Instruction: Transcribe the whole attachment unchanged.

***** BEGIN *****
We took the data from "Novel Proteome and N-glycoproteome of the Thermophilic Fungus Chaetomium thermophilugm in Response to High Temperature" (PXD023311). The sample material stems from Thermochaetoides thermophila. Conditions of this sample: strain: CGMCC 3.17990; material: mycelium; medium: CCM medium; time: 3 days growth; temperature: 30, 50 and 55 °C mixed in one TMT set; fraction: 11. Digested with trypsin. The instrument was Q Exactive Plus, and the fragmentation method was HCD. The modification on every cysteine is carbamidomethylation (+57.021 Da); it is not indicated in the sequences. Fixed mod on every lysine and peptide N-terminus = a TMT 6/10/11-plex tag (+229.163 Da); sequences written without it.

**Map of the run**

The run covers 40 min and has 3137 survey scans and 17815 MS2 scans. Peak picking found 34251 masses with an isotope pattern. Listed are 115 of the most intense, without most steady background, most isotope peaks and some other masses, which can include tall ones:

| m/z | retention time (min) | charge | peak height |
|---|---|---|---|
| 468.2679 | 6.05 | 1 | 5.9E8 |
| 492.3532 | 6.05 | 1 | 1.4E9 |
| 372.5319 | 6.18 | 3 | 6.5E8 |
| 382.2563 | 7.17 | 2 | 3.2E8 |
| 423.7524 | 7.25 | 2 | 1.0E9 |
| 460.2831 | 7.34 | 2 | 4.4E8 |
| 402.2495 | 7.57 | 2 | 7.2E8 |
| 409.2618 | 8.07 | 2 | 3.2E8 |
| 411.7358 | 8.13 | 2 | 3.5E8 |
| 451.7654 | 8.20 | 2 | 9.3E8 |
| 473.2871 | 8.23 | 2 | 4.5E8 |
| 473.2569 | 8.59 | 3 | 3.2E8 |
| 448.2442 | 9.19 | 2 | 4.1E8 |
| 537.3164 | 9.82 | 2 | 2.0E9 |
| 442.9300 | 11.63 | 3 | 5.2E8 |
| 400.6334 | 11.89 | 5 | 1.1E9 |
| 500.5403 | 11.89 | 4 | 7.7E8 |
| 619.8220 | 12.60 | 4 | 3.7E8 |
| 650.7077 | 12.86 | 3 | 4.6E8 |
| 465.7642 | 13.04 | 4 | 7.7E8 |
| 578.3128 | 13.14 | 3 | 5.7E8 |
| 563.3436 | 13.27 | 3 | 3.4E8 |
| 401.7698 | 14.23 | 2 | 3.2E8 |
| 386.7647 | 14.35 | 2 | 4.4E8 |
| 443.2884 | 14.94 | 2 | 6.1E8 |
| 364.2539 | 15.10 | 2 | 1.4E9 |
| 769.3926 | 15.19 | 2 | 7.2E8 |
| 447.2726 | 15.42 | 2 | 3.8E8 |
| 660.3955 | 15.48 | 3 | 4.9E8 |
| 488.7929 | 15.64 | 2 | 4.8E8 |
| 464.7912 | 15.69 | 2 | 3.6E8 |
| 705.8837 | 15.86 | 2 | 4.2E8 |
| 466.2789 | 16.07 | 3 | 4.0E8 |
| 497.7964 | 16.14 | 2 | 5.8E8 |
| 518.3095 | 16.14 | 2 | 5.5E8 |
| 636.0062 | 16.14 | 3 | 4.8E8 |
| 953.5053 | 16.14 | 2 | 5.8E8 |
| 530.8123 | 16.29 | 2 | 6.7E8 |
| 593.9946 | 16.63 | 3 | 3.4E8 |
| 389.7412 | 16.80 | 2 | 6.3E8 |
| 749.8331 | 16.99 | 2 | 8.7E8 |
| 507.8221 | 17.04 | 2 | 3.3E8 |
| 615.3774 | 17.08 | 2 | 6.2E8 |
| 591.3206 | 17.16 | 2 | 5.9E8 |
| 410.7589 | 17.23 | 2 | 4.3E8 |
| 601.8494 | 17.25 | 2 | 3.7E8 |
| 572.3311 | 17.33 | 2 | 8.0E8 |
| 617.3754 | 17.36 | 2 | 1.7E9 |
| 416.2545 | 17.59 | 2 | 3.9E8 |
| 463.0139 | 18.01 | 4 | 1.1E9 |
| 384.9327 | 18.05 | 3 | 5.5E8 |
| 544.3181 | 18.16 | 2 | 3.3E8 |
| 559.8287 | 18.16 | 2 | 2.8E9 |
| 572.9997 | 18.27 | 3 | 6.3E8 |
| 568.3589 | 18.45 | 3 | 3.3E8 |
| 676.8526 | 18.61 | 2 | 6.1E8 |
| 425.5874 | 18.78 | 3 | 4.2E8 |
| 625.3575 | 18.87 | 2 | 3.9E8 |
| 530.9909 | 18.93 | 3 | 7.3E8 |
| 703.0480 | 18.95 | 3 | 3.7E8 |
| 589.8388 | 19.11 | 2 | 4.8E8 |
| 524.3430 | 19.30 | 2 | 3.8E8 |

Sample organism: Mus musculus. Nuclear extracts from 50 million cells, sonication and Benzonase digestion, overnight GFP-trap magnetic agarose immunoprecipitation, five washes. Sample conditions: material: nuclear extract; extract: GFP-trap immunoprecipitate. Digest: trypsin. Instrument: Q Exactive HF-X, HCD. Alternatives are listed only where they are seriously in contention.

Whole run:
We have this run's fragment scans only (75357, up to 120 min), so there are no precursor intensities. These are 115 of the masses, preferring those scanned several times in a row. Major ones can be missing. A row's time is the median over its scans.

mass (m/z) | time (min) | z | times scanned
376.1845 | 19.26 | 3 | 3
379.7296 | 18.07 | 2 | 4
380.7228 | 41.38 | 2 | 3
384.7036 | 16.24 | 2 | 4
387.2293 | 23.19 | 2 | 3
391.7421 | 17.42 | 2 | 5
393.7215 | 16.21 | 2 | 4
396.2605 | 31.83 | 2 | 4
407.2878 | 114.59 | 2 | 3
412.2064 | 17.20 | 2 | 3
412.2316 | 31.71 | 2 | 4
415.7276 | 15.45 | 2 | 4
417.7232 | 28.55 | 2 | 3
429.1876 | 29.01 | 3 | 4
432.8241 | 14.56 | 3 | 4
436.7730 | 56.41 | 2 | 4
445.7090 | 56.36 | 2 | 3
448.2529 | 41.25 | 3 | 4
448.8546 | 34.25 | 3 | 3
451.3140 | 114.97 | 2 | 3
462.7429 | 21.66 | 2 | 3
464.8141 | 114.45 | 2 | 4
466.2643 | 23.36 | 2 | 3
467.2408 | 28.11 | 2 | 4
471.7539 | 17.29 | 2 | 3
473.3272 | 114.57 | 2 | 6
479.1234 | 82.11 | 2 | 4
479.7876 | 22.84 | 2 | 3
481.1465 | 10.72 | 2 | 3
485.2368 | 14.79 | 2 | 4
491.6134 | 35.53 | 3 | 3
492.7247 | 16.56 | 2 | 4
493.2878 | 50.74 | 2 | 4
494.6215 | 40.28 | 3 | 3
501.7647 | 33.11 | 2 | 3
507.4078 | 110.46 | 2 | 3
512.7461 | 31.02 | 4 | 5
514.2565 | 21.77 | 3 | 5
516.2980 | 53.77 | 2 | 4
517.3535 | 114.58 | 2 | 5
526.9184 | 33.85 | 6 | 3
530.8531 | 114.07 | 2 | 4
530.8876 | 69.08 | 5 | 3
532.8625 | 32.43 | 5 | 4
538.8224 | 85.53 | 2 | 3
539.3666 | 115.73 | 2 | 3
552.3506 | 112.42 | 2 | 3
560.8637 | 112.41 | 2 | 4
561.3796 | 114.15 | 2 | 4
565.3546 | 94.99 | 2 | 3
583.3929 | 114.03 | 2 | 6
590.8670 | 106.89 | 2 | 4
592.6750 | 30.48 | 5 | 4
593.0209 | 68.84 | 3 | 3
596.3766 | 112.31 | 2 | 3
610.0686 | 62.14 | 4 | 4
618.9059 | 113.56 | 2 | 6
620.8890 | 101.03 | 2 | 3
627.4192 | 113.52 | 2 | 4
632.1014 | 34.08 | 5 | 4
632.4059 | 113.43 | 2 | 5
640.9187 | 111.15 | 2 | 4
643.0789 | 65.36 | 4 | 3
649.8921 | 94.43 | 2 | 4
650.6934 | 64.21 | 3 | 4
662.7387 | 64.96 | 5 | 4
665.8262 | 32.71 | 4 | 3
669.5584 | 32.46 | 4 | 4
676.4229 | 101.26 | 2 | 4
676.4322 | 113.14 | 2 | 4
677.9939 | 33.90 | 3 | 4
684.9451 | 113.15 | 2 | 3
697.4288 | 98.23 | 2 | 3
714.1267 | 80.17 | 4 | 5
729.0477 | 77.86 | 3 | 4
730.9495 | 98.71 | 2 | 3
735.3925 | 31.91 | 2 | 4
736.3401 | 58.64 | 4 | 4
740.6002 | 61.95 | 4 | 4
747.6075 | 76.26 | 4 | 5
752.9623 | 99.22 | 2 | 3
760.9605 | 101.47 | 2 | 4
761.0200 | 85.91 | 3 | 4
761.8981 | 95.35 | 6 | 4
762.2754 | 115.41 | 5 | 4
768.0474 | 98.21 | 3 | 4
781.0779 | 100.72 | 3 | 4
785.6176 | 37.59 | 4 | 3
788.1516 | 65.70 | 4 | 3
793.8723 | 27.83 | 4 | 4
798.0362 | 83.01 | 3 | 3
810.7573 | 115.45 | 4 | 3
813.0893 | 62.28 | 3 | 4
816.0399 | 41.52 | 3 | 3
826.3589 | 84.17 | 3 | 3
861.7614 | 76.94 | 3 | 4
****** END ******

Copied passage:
We took the data from "Novel Proteome and N-glycoproteome of the Thermophilic Fungus Chaetomium thermophilugm in Response to High Temperature" (PXD023311). The sample material stems from Thermochaetoides thermophila. Conditions of this sample: strain: CGMCC 3.17990; material: mycelium; medium: CCM medium; time: 3 days growth; temperature: 30, 50 and 55 °C mixed in one TMT set; fraction: 11. Digested with trypsin. The instrument was Q Exactive Plus, and the fragmentation method was HCD. The modification on every cysteine is carbamidomethylation (+57.021 Da); it is not indicated in the sequences. Fixed mod on every lysine and peptide N-terminus = a TMT 6/10/11-plex tag (+229.163 Da); sequences written without it.

**Map of the run**

The run covers 40 min and has 3137 survey scans and 17815 MS2 scans. Peak picking found 34251 masses with an isotope pattern. Listed are 115 of the most intense, without most steady background, most isotope peaks and some other masses, which can include tall ones:

| m/z | retention time (min) | charge | peak height |
|---|---|---|---|
| 468.2679 | 6.05 | 1 | 5.9E8 |
| 492.3532 | 6.05 | 1 | 1.4E9 |
| 372.5319 | 6.18 | 3 | 6.5E8 |
| 382.2563 | 7.17 | 2 | 3.2E8 |
| 423.7524 | 7.25 | 2 | 1.0E9 |
| 460.2831 | 7.34 | 2 | 4.4E8 |
| 402.2495 | 7.57 | 2 | 7.2E8 |
| 409.2618 | 8.07 | 2 | 3.2E8 |
| 411.7358 | 8.13 | 2 | 3.5E8 |
| 451.7654 | 8.20 | 2 | 9.3E8 |
| 473.2871 | 8.23 | 2 | 4.5E8 |
| 473.2569 | 8.59 | 3 | 3.2E8 |
| 448.2442 | 9.19 | 2 | 4.1E8 |
| 537.3164 | 9.82 | 2 | 2.0E9 |
| 442.9300 | 11.63 | 3 | 5.2E8 |
| 400.6334 | 11.89 | 5 | 1.1E9 |
| 500.5403 | 11.89 | 4 | 7.7E8 |
| 619.8220 | 12.60 | 4 | 3.7E8 |
| 650.7077 | 12.86 | 3 | 4.6E8 |
| 465.7642 | 13.04 | 4 | 7.7E8 |
| 578.3128 | 13.14 | 3 | 5.7E8 |
| 563.3436 | 13.27 | 3 | 3.4E8 |
| 401.7698 | 14.23 | 2 | 3.2E8 |
| 386.7647 | 14.35 | 2 | 4.4E8 |
| 443.2884 | 14.94 | 2 | 6.1E8 |
| 364.2539 | 15.10 | 2 | 1.4E9 |
| 769.3926 | 15.19 | 2 | 7.2E8 |
| 447.2726 | 15.42 | 2 | 3.8E8 |
| 660.3955 | 15.48 | 3 | 4.9E8 |
| 488.7929 | 15.64 | 2 | 4.8E8 |
| 464.7912 | 15.69 | 2 | 3.6E8 |
| 705.8837 | 15.86 | 2 | 4.2E8 |
| 466.2789 | 16.07 | 3 | 4.0E8 |
| 497.7964 | 16.14 | 2 | 5.8E8 |
| 518.3095 | 16.14 | 2 | 5.5E8 |
| 636.0062 | 16.14 | 3 | 4.8E8 |
| 953.5053 | 16.14 | 2 | 5.8E8 |
| 530.8123 | 16.29 | 2 | 6.7E8 |
| 593.9946 | 16.63 | 3 | 3.4E8 |
| 389.7412 | 16.80 | 2 | 6.3E8 |
| 749.8331 | 16.99 | 2 | 8.7E8 |
| 507.8221 | 17.04 | 2 | 3.3E8 |
| 615.3774 | 17.08 | 2 | 6.2E8 |
| 591.3206 | 17.16 | 2 | 5.9E8 |
| 410.7589 | 17.23 | 2 | 4.3E8 |
| 601.8494 | 17.25 | 2 | 3.7E8 |
| 572.3311 | 17.33 | 2 | 8.0E8 |
| 617.3754 | 17.36 | 2 | 1.7E9 |
| 416.2545 | 17.59 | 2 | 3.9E8 |
| 463.0139 | 18.01 | 4 | 1.1E9 |
| 384.9327 | 18.05 | 3 | 5.5E8 |
| 544.3181 | 18.16 | 2 | 3.3E8 |
| 559.8287 | 18.16 | 2 | 2.8E9 |
| 572.9997 | 18.27 | 3 | 6.3E8 |
| 568.3589 | 18.45 | 3 | 3.3E8 |
| 676.8526 | 18.61 | 2 | 6.1E8 |
| 425.5874 | 18.78 | 3 | 4.2E8 |
| 625.3575 | 18.87 | 2 | 3.9E8 |
| 530.9909 | 18.93 | 3 | 7.3E8 |
| 703.0480 | 18.95 | 3 | 3.7E8 |
| 589.8388 | 19.11 | 2 | 4.8E8 |
| 524.3430 | 19.30 | 2 | 3.8E8 |

Sample organism: Mus musculus. Nuclear extracts from 50 million cells, sonication and Benzonase digestion, overnight GFP-trap magnetic agarose immunoprecipitation, five washes. Sample conditions: material: nuclear extract; extract: GFP-trap immunoprecipitate. Digest: trypsin. Instrument: Q Exactive HF-X, HCD. Alternatives are listed only where they are seriously in contention.

Whole run:
We have this run's fragment scans only (75357, up to 120 min), so there are no precursor intensities. These are 115 of the masses, preferring those scanned several times in a row. Major ones can be missing. A row's time is the median over its scans.

mass (m/z) | time (min) | z | times scanned
376.1845 | 19.26 | 3 | 3
379.7296 | 18.07 | 2 | 4
380.7228 | 41.38 | 2 | 3
384.7036 | 16.24 | 2 | 4
387.2293 | 23.19 | 2 | 3
391.7421 | 17.42 | 2 | 5
393.7215 | 16.21 | 2 | 4
396.2605 | 31.83 | 2 | 4
407.2878 | 114.59 | 2 | 3
412.2064 | 17.20 | 2 | 3
412.2316 | 31.71 | 2 | 4
415.7276 | 15.45 | 2 | 4
417.7232 | 28.55 | 2 | 3
429.1876 | 29.01 | 3 | 4
432.8241 | 14.56 | 3 | 4
436.7730 | 56.41 | 2 | 4
445.7090 | 56.36 | 2 | 3
448.2529 | 41.25 | 3 | 4
448.8546 | 34.25 | 3 | 3
451.3140 | 114.97 | 2 | 3
462.7429 | 21.66 | 2 | 3
464.8141 | 114.45 | 2 | 4
466.2643 | 23.36 | 2 | 3
467.2408 | 28.11 | 2 | 4
471.7539 | 17.29 | 2 | 3
473.3272 | 114.57 | 2 | 6
479.1234 | 82.11 | 2 | 4
479.7876 | 22.84 | 2 | 3
481.1465 | 10.72 | 2 | 3
485.2368 | 14.79 | 2 | 4
491.6134 | 35.53 | 3 | 3
492.7247 | 16.56 | 2 | 4
493.2878 | 50.74 | 2 | 4
494.6215 | 40.28 | 3 | 3
501.7647 | 33.11 | 2 | 3
507.4078 | 110.46 | 2 | 3
512.7461 | 31.02 | 4 | 5
514.2565 | 21.77 | 3 | 5
516.2980 | 53.77 | 2 | 4
517.3535 | 114.58 | 2 | 5
526.9184 | 33.85 | 6 | 3
530.8531 | 114.07 | 2 | 4
530.8876 | 69.08 | 5 | 3
532.8625 | 32.43 | 5 | 4
538.8224 | 85.53 | 2 | 3
539.3666 | 115.73 | 2 | 3
552.3506 | 112.42 | 2 | 3
560.8637 | 112.41 | 2 | 4
561.3796 | 114.15 | 2 | 4
565.3546 | 94.99 | 2 | 3
583.3929 | 114.03 | 2 | 6
590.8670 | 106.89 | 2 | 4
592.6750 | 30.48 | 5 | 4
593.0209 | 68.84 | 3 | 3
596.3766 | 112.31 | 2 | 3
610.0686 | 62.14 | 4 | 4
618.9059 | 113.56 | 2 | 6
620.8890 | 101.03 | 2 | 3
627.4192 | 113.52 | 2 | 4
632.1014 | 34.08 | 5 | 4
632.4059 | 113.43 | 2 | 5
640.9187 | 111.15 | 2 | 4
643.0789 | 65.36 | 4 | 3
649.8921 | 94.43 | 2 | 4
650.6934 | 64.21 | 3 | 4
662.7387 | 64.96 | 5 | 4
665.8262 | 32.71 | 4 | 3
669.5584 | 32.46 | 4 | 4
676.4229 | 101.26 | 2 | 4
676.4322 | 113.14 | 2 | 4
677.9939 | 33.90 | 3 | 4
684.9451 | 113.15 | 2 | 3
697.4288 | 98.23 | 2 | 3
714.1267 | 80.17 | 4 | 5
729.0477 | 77.86 | 3 | 4
730.9495 | 98.71 | 2 | 3
735.3925 | 31.91 | 2 | 4
736.3401 | 58.64 | 4 | 4
740.6002 | 61.95 | 4 | 4
747.6075 | 76.26 | 4 | 5
752.9623 | 99.22 | 2 | 3
760.9605 | 101.47 | 2 | 4
761.0200 | 85.91 | 3 | 4
761.8981 | 95.35 | 6 | 4
762.2754 | 115.41 | 5 | 4
768.0474 | 98.21 | 3 | 4
781.0779 | 100.72 | 3 | 4
785.6176 | 37.59 | 4 | 3
788.1516 | 65.70 | 4 | 3
793.8723 | 27.83 | 4 | 4
798.0362 | 83.01 | 3 | 3
810.7573 | 115.45 | 4 | 3
813.0893 | 62.28 | 3 | 4
816.0399 | 41.52 | 3 | 3
826.3589 | 84.17 | 3 | 3
861.7614 | 76.94 | 3 | 4